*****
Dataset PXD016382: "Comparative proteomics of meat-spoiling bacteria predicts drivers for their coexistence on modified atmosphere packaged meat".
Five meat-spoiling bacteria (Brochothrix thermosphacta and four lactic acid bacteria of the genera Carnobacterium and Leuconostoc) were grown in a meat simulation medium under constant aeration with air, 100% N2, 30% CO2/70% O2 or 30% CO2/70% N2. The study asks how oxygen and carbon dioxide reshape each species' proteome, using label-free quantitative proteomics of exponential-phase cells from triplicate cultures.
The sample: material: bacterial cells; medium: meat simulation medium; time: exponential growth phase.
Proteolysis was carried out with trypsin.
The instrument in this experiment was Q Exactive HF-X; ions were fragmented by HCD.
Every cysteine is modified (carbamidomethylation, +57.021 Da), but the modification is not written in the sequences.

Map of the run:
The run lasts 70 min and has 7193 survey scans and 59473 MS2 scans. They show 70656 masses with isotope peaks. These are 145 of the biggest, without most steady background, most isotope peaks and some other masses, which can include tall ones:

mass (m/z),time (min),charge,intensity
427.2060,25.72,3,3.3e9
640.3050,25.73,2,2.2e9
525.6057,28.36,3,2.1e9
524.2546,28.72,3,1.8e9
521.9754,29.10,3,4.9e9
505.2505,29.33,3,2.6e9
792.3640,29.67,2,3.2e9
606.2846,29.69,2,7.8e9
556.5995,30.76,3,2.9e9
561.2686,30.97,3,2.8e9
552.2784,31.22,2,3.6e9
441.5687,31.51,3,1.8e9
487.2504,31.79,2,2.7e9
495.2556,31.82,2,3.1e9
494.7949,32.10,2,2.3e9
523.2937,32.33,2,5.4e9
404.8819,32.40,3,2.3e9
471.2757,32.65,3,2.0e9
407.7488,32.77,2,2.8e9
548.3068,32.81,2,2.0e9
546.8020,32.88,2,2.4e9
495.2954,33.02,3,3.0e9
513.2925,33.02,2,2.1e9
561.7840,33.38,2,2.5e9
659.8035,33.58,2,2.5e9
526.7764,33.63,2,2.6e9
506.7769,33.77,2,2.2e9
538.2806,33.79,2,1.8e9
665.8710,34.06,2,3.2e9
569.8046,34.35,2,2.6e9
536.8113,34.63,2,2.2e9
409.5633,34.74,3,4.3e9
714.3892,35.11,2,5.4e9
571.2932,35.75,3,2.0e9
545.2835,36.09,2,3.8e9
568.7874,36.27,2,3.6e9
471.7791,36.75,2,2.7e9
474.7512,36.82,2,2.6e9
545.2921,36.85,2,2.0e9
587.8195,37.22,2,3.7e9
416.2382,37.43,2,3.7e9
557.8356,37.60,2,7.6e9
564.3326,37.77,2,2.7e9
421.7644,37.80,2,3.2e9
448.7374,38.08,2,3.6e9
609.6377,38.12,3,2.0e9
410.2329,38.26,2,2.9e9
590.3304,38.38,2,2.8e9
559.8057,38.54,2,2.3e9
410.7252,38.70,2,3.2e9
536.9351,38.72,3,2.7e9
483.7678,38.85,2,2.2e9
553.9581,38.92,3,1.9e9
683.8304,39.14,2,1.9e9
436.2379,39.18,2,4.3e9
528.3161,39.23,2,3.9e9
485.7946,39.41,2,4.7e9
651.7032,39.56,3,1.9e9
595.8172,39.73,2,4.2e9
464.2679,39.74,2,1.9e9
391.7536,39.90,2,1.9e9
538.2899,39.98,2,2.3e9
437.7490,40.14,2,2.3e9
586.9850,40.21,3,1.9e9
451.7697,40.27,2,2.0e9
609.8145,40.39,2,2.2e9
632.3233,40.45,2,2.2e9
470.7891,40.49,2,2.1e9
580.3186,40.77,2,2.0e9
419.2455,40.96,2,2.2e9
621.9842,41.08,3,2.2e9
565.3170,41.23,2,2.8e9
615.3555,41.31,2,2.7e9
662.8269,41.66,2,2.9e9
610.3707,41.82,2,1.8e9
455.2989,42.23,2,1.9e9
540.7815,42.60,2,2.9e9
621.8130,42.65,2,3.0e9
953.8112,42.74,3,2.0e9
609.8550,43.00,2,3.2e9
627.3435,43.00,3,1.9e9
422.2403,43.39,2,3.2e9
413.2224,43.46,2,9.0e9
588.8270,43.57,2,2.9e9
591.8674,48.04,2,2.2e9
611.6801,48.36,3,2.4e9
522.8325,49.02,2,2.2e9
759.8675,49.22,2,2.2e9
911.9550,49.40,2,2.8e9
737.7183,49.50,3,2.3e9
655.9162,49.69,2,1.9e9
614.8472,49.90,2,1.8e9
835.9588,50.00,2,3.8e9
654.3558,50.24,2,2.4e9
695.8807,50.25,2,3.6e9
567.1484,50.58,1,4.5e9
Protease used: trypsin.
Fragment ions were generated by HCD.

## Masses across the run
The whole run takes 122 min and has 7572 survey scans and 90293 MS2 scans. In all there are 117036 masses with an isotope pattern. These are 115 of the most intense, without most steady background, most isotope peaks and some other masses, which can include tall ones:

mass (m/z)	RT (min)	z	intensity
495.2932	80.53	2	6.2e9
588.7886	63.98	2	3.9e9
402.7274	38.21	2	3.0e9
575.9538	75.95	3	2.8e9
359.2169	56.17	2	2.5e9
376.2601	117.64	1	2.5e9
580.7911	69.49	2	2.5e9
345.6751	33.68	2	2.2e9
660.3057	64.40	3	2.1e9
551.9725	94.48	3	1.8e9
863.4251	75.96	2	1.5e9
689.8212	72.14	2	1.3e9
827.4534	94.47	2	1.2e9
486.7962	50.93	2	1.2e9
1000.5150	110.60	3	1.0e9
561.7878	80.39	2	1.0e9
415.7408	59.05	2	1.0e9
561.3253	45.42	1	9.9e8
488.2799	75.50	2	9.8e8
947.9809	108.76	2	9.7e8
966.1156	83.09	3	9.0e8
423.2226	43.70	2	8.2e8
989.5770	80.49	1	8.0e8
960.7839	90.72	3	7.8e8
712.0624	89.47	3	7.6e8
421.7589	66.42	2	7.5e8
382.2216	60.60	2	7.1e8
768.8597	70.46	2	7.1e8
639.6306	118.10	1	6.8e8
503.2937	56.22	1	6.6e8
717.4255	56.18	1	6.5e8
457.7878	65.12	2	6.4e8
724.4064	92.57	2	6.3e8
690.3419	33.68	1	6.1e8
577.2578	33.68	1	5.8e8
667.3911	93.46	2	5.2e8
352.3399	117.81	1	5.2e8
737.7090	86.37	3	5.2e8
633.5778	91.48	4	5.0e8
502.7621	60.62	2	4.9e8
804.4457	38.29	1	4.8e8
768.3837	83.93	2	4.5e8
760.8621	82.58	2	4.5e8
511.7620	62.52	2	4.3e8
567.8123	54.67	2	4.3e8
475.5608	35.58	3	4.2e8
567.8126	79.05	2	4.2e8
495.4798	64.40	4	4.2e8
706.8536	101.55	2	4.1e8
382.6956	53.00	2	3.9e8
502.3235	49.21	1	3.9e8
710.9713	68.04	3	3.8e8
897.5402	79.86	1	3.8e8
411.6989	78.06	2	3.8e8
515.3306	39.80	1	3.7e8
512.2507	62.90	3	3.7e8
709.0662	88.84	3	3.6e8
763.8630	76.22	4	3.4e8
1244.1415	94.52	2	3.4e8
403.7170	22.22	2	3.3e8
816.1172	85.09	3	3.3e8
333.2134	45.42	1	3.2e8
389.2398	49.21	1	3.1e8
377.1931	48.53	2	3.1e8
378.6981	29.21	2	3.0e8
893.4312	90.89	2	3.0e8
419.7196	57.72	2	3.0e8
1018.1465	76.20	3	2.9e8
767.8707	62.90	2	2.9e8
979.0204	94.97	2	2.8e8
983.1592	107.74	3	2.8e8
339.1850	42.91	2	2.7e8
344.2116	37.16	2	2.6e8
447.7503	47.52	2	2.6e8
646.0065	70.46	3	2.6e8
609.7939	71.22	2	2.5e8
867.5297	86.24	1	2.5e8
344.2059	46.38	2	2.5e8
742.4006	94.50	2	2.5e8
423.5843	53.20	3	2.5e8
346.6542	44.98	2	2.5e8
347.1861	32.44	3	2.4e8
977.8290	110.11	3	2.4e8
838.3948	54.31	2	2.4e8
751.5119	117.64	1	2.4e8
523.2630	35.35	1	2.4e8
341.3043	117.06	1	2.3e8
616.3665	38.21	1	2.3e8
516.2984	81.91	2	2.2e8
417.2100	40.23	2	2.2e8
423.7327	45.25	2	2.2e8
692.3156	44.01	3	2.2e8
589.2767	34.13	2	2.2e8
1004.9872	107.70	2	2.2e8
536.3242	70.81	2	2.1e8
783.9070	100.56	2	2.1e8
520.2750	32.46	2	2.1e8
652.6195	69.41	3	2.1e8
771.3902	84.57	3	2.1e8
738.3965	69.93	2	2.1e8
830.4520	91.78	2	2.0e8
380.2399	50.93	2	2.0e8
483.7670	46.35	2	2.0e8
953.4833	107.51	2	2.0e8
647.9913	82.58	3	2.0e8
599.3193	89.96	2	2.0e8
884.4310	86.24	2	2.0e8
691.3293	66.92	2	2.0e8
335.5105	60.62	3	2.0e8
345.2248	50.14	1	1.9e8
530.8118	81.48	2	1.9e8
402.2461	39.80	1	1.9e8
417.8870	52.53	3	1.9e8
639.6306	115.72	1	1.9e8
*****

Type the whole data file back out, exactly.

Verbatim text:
Dataset PXD016382: "Comparative proteomics of meat-spoiling bacteria predicts drivers for their coexistence on modified atmosphere packaged meat".
Five meat-spoiling bacteria (Brochothrix thermosphacta and four lactic acid bacteria of the genera Carnobacterium and Leuconostoc) were grown in a meat simulation medium under constant aeration with air, 100% N2, 30% CO2/70% O2 or 30% CO2/70% N2. The study asks how oxygen and carbon dioxide reshape each species' proteome, using label-free quantitative proteomics of exponential-phase cells from triplicate cultures.
The sample: material: bacterial cells; medium: meat simulation medium; time: exponential growth phase.
Proteolysis was carried out with trypsin.
The instrument in this experiment was Q Exactive HF-X; ions were fragmented by HCD.
Every cysteine is modified (carbamidomethylation, +57.021 Da), but the modification is not written in the sequences.

Map of the run:
The run lasts 70 min and has 7193 survey scans and 59473 MS2 scans. They show 70656 masses with isotope peaks. These are 145 of the biggest, without most steady background, most isotope peaks and some other masses, which can include tall ones:

mass (m/z),time (min),charge,intensity
427.2060,25.72,3,3.3e9
640.3050,25.73,2,2.2e9
525.6057,28.36,3,2.1e9
524.2546,28.72,3,1.8e9
521.9754,29.10,3,4.9e9
505.2505,29.33,3,2.6e9
792.3640,29.67,2,3.2e9
606.2846,29.69,2,7.8e9
556.5995,30.76,3,2.9e9
561.2686,30.97,3,2.8e9
552.2784,31.22,2,3.6e9
441.5687,31.51,3,1.8e9
487.2504,31.79,2,2.7e9
495.2556,31.82,2,3.1e9
494.7949,32.10,2,2.3e9
523.2937,32.33,2,5.4e9
404.8819,32.40,3,2.3e9
471.2757,32.65,3,2.0e9
407.7488,32.77,2,2.8e9
548.3068,32.81,2,2.0e9
546.8020,32.88,2,2.4e9
495.2954,33.02,3,3.0e9
513.2925,33.02,2,2.1e9
561.7840,33.38,2,2.5e9
659.8035,33.58,2,2.5e9
526.7764,33.63,2,2.6e9
506.7769,33.77,2,2.2e9
538.2806,33.79,2,1.8e9
665.8710,34.06,2,3.2e9
569.8046,34.35,2,2.6e9
536.8113,34.63,2,2.2e9
409.5633,34.74,3,4.3e9
714.3892,35.11,2,5.4e9
571.2932,35.75,3,2.0e9
545.2835,36.09,2,3.8e9
568.7874,36.27,2,3.6e9
471.7791,36.75,2,2.7e9
474.7512,36.82,2,2.6e9
545.2921,36.85,2,2.0e9
587.8195,37.22,2,3.7e9
416.2382,37.43,2,3.7e9
557.8356,37.60,2,7.6e9
564.3326,37.77,2,2.7e9
421.7644,37.80,2,3.2e9
448.7374,38.08,2,3.6e9
609.6377,38.12,3,2.0e9
410.2329,38.26,2,2.9e9
590.3304,38.38,2,2.8e9
559.8057,38.54,2,2.3e9
410.7252,38.70,2,3.2e9
536.9351,38.72,3,2.7e9
483.7678,38.85,2,2.2e9
553.9581,38.92,3,1.9e9
683.8304,39.14,2,1.9e9
436.2379,39.18,2,4.3e9
528.3161,39.23,2,3.9e9
485.7946,39.41,2,4.7e9
651.7032,39.56,3,1.9e9
595.8172,39.73,2,4.2e9
464.2679,39.74,2,1.9e9
391.7536,39.90,2,1.9e9
538.2899,39.98,2,2.3e9
437.7490,40.14,2,2.3e9
586.9850,40.21,3,1.9e9
451.7697,40.27,2,2.0e9
609.8145,40.39,2,2.2e9
632.3233,40.45,2,2.2e9
470.7891,40.49,2,2.1e9
580.3186,40.77,2,2.0e9
419.2455,40.96,2,2.2e9
621.9842,41.08,3,2.2e9
565.3170,41.23,2,2.8e9
615.3555,41.31,2,2.7e9
662.8269,41.66,2,2.9e9
610.3707,41.82,2,1.8e9
455.2989,42.23,2,1.9e9
540.7815,42.60,2,2.9e9
621.8130,42.65,2,3.0e9
953.8112,42.74,3,2.0e9
609.8550,43.00,2,3.2e9
627.3435,43.00,3,1.9e9
422.2403,43.39,2,3.2e9
413.2224,43.46,2,9.0e9
588.8270,43.57,2,2.9e9
591.8674,48.04,2,2.2e9
611.6801,48.36,3,2.4e9
522.8325,49.02,2,2.2e9
759.8675,49.22,2,2.2e9
911.9550,49.40,2,2.8e9
737.7183,49.50,3,2.3e9
655.9162,49.69,2,1.9e9
614.8472,49.90,2,1.8e9
835.9588,50.00,2,3.8e9
654.3558,50.24,2,2.4e9
695.8807,50.25,2,3.6e9
567.1484,50.58,1,4.5e9
Protease used: trypsin.
Fragment ions were generated by HCD.

## Masses across the run
The whole run takes 122 min and has 7572 survey scans and 90293 MS2 scans. In all there are 117036 masses with an isotope pattern. These are 115 of the most intense, without most steady background, most isotope peaks and some other masses, which can include tall ones:

mass (m/z)	RT (min)	z	intensity
495.2932	80.53	2	6.2e9
588.7886	63.98	2	3.9e9
402.7274	38.21	2	3.0e9
575.9538	75.95	3	2.8e9
359.2169	56.17	2	2.5e9
376.2601	117.64	1	2.5e9
580.7911	69.49	2	2.5e9
345.6751	33.68	2	2.2e9
660.3057	64.40	3	2.1e9
551.9725	94.48	3	1.8e9
863.4251	75.96	2	1.5e9
689.8212	72.14	2	1.3e9
827.4534	94.47	2	1.2e9
486.7962	50.93	2	1.2e9
1000.5150	110.60	3	1.0e9
561.7878	80.39	2	1.0e9
415.7408	59.05	2	1.0e9
561.3253	45.42	1	9.9e8
488.2799	75.50	2	9.8e8
947.9809	108.76	2	9.7e8
966.1156	83.09	3	9.0e8
423.2226	43.70	2	8.2e8
989.5770	80.49	1	8.0e8
960.7839	90.72	3	7.8e8
712.0624	89.47	3	7.6e8
421.7589	66.42	2	7.5e8
382.2216	60.60	2	7.1e8
768.8597	70.46	2	7.1e8
639.6306	118.10	1	6.8e8
503.2937	56.22	1	6.6e8
717.4255	56.18	1	6.5e8
457.7878	65.12	2	6.4e8
724.4064	92.57	2	6.3e8
690.3419	33.68	1	6.1e8
577.2578	33.68	1	5.8e8
667.3911	93.46	2	5.2e8
352.3399	117.81	1	5.2e8
737.7090	86.37	3	5.2e8
633.5778	91.48	4	5.0e8
502.7621	60.62	2	4.9e8
804.4457	38.29	1	4.8e8
768.3837	83.93	2	4.5e8
760.8621	82.58	2	4.5e8
511.7620	62.52	2	4.3e8
567.8123	54.67	2	4.3e8
475.5608	35.58	3	4.2e8
567.8126	79.05	2	4.2e8
495.4798	64.40	4	4.2e8
706.8536	101.55	2	4.1e8
382.6956	53.00	2	3.9e8
502.3235	49.21	1	3.9e8
710.9713	68.04	3	3.8e8
897.5402	79.86	1	3.8e8
411.6989	78.06	2	3.8e8
515.3306	39.80	1	3.7e8
512.2507	62.90	3	3.7e8
709.0662	88.84	3	3.6e8
763.8630	76.22	4	3.4e8
1244.1415	94.52	2	3.4e8
403.7170	22.22	2	3.3e8
816.1172	85.09	3	3.3e8
333.2134	45.42	1	3.2e8
389.2398	49.21	1	3.1e8
377.1931	48.53	2	3.1e8
378.6981	29.21	2	3.0e8
893.4312	90.89	2	3.0e8
419.7196	57.72	2	3.0e8
1018.1465	76.20	3	2.9e8
767.8707	62.90	2	2.9e8
979.0204	94.97	2	2.8e8
983.1592	107.74	3	2.8e8
339.1850	42.91	2	2.7e8
344.2116	37.16	2	2.6e8
447.7503	47.52	2	2.6e8
646.0065	70.46	3	2.6e8
609.7939	71.22	2	2.5e8
867.5297	86.24	1	2.5e8
344.2059	46.38	2	2.5e8
742.4006	94.50	2	2.5e8
423.5843	53.20	3	2.5e8
346.6542	44.98	2	2.5e8
347.1861	32.44	3	2.4e8
977.8290	110.11	3	2.4e8
838.3948	54.31	2	2.4e8
751.5119	117.64	1	2.4e8
523.2630	35.35	1	2.4e8
341.3043	117.06	1	2.3e8
616.3665	38.21	1	2.3e8
516.2984	81.91	2	2.2e8
417.2100	40.23	2	2.2e8
423.7327	45.25	2	2.2e8
692.3156	44.01	3	2.2e8
589.2767	34.13	2	2.2e8
1004.9872	107.70	2	2.2e8
536.3242	70.81	2	2.1e8
783.9070	100.56	2	2.1e8
520.2750	32.46	2	2.1e8
652.6195	69.41	3	2.1e8
771.3902	84.57	3	2.1e8
738.3965	69.93	2	2.1e8
830.4520	91.78	2	2.0e8
380.2399	50.93	2	2.0e8
483.7670	46.35	2	2.0e8
953.4833	107.51	2	2.0e8
647.9913	82.58	3	2.0e8
599.3193	89.96	2	2.0e8
884.4310	86.24	2	2.0e8
691.3293	66.92	2	2.0e8
335.5105	60.62	3	2.0e8
345.2248	50.14	1	1.9e8
530.8118	81.48	2	1.9e8
402.2461	39.80	1	1.9e8
417.8870	52.53	3	1.9e8
639.6306	115.72	1	1.9e8